If you have no idea about your travel plans and just plan by the day, it won’t be possible to calculate which pass will be the cheapest. In that case, you can skip the other steps. Just use our rail pass finder or download our quick overview.
Step 2: Find prices of regular tickets
Now you’ll check what your traveling would cost without a pass. For each of the trips on your list, consult the timetable to find the ticket price.
Be sure to take the full (regular) price from the timetable, not the half-fare price or other reduced rates. Read the instructions on the timetable page.
To simplify things, we recommend getting the prices for one adult only. Children travel along for free in almost all cases.
Step 3: Select a few passes to compare
It’s not necessary, nor realistic, to compare the regular prices to all available rail passes. If you browse the list, or download our quick overview, you’ll quickly see which ones do and don’t make sense for your holiday.
- If you travel all across Switzerland, it’s usually easier and cheaper to pick one country-wide pass, rather than a combination of regional passes.
- If you’ll be traveling in one region only, you can eliminate regional passes for other areas.
- If you plan to travel a lot, or if don’t want to buy tickets for each trip, the Swiss Travel Pass makes sense.
Write down the prices of the selected rail passes. You can find them in the price sections of each rail pass page.
Step 4: Find the discounts for pass holders
You now have a list of trips (step 1) and the costs of each trip without a pass (step 2). For the first selected pass (step 3), find out what discount you would get for each trip.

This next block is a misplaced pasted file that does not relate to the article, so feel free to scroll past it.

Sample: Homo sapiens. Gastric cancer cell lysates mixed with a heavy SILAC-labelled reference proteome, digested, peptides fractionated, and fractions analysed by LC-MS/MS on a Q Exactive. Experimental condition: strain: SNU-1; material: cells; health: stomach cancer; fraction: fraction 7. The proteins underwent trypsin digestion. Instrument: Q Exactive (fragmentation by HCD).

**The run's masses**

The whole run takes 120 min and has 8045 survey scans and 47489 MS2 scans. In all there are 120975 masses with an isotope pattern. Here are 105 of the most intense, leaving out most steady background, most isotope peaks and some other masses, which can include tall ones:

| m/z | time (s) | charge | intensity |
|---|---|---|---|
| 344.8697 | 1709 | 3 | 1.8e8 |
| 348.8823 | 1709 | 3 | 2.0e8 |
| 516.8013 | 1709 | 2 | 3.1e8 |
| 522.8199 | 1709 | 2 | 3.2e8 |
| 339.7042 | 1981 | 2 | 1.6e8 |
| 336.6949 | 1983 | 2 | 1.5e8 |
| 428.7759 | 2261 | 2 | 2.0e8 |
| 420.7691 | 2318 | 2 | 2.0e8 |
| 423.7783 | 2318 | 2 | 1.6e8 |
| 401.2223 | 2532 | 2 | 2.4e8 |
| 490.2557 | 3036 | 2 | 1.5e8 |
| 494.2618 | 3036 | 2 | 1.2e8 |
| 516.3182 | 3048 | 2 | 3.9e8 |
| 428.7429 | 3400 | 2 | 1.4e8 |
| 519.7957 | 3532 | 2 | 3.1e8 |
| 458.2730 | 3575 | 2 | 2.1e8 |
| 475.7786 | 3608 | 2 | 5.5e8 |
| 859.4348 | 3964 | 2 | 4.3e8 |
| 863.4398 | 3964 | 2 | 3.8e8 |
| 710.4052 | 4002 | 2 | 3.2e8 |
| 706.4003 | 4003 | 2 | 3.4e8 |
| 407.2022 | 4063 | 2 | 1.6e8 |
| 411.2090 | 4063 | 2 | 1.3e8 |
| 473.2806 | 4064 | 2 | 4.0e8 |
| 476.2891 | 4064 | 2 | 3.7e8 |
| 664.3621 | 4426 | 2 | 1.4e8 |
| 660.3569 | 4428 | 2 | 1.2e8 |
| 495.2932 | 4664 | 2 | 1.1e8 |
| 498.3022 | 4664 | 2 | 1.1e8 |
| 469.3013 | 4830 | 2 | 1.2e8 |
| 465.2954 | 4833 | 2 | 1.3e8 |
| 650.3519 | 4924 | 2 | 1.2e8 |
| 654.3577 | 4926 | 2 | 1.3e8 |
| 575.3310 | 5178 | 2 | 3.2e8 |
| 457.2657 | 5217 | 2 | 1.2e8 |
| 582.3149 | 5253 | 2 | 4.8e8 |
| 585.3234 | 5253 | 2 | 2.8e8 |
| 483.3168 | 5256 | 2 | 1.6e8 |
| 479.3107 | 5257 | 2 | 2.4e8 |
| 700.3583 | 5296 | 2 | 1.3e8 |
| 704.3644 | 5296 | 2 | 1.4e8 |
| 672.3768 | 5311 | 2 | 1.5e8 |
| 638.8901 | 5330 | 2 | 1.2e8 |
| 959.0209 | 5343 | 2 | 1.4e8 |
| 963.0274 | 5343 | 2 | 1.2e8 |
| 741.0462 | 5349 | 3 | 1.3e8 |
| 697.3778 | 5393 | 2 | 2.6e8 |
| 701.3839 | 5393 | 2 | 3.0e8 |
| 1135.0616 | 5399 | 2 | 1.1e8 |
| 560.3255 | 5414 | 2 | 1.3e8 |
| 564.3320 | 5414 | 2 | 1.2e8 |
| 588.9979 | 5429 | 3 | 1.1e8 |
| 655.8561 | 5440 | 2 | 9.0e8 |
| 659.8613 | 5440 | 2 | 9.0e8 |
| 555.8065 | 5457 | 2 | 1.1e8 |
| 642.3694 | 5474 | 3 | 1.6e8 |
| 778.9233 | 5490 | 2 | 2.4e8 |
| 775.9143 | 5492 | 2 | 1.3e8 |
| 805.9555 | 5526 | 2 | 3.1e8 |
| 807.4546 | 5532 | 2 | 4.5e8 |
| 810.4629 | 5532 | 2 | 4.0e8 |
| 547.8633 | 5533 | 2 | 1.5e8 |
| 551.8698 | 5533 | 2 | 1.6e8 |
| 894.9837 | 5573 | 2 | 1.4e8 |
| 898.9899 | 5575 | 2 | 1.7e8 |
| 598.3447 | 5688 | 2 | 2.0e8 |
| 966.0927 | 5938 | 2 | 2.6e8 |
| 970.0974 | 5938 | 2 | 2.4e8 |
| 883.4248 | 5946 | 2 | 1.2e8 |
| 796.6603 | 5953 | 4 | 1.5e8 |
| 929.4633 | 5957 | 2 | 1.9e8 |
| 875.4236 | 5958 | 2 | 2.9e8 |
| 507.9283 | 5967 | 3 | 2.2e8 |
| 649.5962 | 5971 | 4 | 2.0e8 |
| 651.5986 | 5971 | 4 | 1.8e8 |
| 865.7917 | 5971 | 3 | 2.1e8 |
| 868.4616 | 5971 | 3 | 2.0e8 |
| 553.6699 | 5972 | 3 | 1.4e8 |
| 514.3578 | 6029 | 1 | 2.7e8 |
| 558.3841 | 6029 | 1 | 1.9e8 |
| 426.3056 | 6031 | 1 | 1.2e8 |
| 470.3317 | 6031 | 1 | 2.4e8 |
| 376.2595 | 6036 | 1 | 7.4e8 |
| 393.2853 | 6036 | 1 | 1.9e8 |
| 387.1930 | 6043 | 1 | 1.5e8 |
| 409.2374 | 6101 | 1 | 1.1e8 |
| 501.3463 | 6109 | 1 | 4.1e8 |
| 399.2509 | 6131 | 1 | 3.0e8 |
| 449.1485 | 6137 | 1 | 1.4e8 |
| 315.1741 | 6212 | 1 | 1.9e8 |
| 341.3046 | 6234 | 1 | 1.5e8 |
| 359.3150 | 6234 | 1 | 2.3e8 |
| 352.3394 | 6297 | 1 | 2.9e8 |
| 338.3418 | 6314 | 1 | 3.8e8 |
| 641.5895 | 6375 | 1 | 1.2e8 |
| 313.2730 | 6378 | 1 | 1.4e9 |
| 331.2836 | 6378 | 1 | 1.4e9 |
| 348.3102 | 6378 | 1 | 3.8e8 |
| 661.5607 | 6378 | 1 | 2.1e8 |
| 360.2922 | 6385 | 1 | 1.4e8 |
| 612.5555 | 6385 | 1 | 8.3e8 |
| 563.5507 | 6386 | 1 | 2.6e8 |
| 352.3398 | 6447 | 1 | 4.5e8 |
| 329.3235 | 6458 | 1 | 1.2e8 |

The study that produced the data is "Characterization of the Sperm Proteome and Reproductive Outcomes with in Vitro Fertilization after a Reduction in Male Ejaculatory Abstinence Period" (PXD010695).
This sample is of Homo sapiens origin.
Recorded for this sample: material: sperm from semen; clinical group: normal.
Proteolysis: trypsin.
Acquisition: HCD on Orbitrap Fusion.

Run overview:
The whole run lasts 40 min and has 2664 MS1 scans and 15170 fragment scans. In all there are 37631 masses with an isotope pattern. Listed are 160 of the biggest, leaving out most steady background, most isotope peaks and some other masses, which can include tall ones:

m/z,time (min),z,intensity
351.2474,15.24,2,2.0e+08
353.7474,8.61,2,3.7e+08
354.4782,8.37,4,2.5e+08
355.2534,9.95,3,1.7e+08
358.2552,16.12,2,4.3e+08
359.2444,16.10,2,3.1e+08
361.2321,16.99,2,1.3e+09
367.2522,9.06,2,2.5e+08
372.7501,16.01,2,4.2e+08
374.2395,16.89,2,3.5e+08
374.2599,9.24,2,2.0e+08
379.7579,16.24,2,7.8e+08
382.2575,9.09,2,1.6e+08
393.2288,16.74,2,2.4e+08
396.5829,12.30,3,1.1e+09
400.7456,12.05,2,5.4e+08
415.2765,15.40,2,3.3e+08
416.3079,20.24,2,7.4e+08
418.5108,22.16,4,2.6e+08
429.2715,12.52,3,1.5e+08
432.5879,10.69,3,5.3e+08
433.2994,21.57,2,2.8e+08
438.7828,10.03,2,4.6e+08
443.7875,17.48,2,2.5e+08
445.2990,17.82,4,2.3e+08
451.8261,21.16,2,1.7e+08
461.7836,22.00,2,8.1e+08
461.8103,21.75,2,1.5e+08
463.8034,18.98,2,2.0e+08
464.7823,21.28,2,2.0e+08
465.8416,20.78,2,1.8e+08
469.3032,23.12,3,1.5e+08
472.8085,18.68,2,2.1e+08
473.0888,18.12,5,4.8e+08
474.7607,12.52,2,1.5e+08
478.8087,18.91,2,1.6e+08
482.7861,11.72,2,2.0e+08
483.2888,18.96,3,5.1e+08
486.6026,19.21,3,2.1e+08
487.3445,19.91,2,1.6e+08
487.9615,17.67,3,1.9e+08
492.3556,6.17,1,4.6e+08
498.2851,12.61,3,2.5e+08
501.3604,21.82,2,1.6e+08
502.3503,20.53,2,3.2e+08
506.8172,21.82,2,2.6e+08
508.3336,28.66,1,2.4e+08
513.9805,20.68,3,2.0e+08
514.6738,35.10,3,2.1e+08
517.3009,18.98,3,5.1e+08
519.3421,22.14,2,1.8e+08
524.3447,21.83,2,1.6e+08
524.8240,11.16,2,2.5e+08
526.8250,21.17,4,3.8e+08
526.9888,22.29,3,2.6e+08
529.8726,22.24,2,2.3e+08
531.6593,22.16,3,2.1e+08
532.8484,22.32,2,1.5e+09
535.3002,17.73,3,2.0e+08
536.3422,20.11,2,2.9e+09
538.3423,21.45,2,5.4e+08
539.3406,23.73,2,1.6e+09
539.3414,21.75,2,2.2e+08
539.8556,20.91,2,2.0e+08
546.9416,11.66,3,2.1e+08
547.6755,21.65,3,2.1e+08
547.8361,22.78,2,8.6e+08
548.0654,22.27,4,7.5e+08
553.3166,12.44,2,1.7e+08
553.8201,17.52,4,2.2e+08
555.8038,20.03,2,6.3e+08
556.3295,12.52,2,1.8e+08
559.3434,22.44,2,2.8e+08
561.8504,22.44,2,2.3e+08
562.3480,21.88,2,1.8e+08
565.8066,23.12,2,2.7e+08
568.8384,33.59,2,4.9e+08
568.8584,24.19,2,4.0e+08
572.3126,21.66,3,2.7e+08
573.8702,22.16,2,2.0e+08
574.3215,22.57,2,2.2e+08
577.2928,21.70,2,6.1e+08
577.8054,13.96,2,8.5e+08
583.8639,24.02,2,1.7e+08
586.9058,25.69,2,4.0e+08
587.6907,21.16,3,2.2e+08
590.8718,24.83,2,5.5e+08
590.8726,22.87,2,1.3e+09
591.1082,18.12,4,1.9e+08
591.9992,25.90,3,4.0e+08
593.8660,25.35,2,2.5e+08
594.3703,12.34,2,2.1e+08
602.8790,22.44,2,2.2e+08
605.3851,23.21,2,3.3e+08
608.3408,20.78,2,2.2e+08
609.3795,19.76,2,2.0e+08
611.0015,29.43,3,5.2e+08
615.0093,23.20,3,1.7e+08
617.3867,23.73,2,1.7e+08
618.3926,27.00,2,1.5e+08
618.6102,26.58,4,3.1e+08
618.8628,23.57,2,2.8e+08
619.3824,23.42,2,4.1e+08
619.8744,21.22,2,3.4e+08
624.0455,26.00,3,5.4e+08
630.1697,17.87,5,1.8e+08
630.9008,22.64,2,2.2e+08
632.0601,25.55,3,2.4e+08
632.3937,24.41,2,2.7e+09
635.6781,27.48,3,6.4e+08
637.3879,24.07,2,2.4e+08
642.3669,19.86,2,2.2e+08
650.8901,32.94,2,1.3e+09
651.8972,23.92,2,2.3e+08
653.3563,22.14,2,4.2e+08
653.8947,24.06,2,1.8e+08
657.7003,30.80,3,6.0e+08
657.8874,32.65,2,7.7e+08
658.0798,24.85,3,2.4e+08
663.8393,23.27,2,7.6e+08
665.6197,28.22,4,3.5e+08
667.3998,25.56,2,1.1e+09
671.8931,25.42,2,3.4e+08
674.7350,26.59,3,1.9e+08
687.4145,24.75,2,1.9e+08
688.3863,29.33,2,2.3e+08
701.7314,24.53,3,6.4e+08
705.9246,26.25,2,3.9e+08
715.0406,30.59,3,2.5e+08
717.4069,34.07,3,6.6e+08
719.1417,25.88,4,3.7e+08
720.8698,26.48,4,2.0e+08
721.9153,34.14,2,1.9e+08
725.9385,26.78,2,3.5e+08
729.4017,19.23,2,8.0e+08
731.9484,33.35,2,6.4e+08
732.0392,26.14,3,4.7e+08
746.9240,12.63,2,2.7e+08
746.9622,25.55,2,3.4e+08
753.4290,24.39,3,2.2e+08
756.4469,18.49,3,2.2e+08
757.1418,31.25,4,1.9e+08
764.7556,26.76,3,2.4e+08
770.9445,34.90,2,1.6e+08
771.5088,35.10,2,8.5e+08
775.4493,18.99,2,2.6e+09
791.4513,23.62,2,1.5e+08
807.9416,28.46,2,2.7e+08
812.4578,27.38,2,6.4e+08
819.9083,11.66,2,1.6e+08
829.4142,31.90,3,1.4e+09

In order to do so, visit the relevant pass page (e.g. the Swiss Travel Pass page), download the network map, and check where the pass is valid. You can also browse the list of covered activities on each rail pass page.
If the pass grants free traveling for a trip or activity, enter a 100% discount. If the pass does not provide a discount, enter 0%, et cetera. The discounted price will automatically be calculated.
Repeat this for the other passes you selected in step 3. The total amount you’d spend with each rail pass option will automatically be calculated.
Step 5: Select a pass
Now you know which pass results in the lowest overall travel expenses. Tips:
- Sometimes the difference between two passes is minimal. In that case, it’s recommended to favor the one that includes unlimited traveling. That’s more comfortable as you don’t need to buy tickets for each trip, and you can change your plans without paying extra.
- Take into account that some passes include free museums entrance, so you may be able to save more than just the travel costs.
- If you’re struggling with the details of your calculations, just pick the pass that seems to be a good overall fit. You’ll nearly always save money with any of the passes that are a reasonable match.
- If very little traveling is involved, you may find that regular tickets are the cheaper option.
Still unsure? Feel free to ask for help in our community!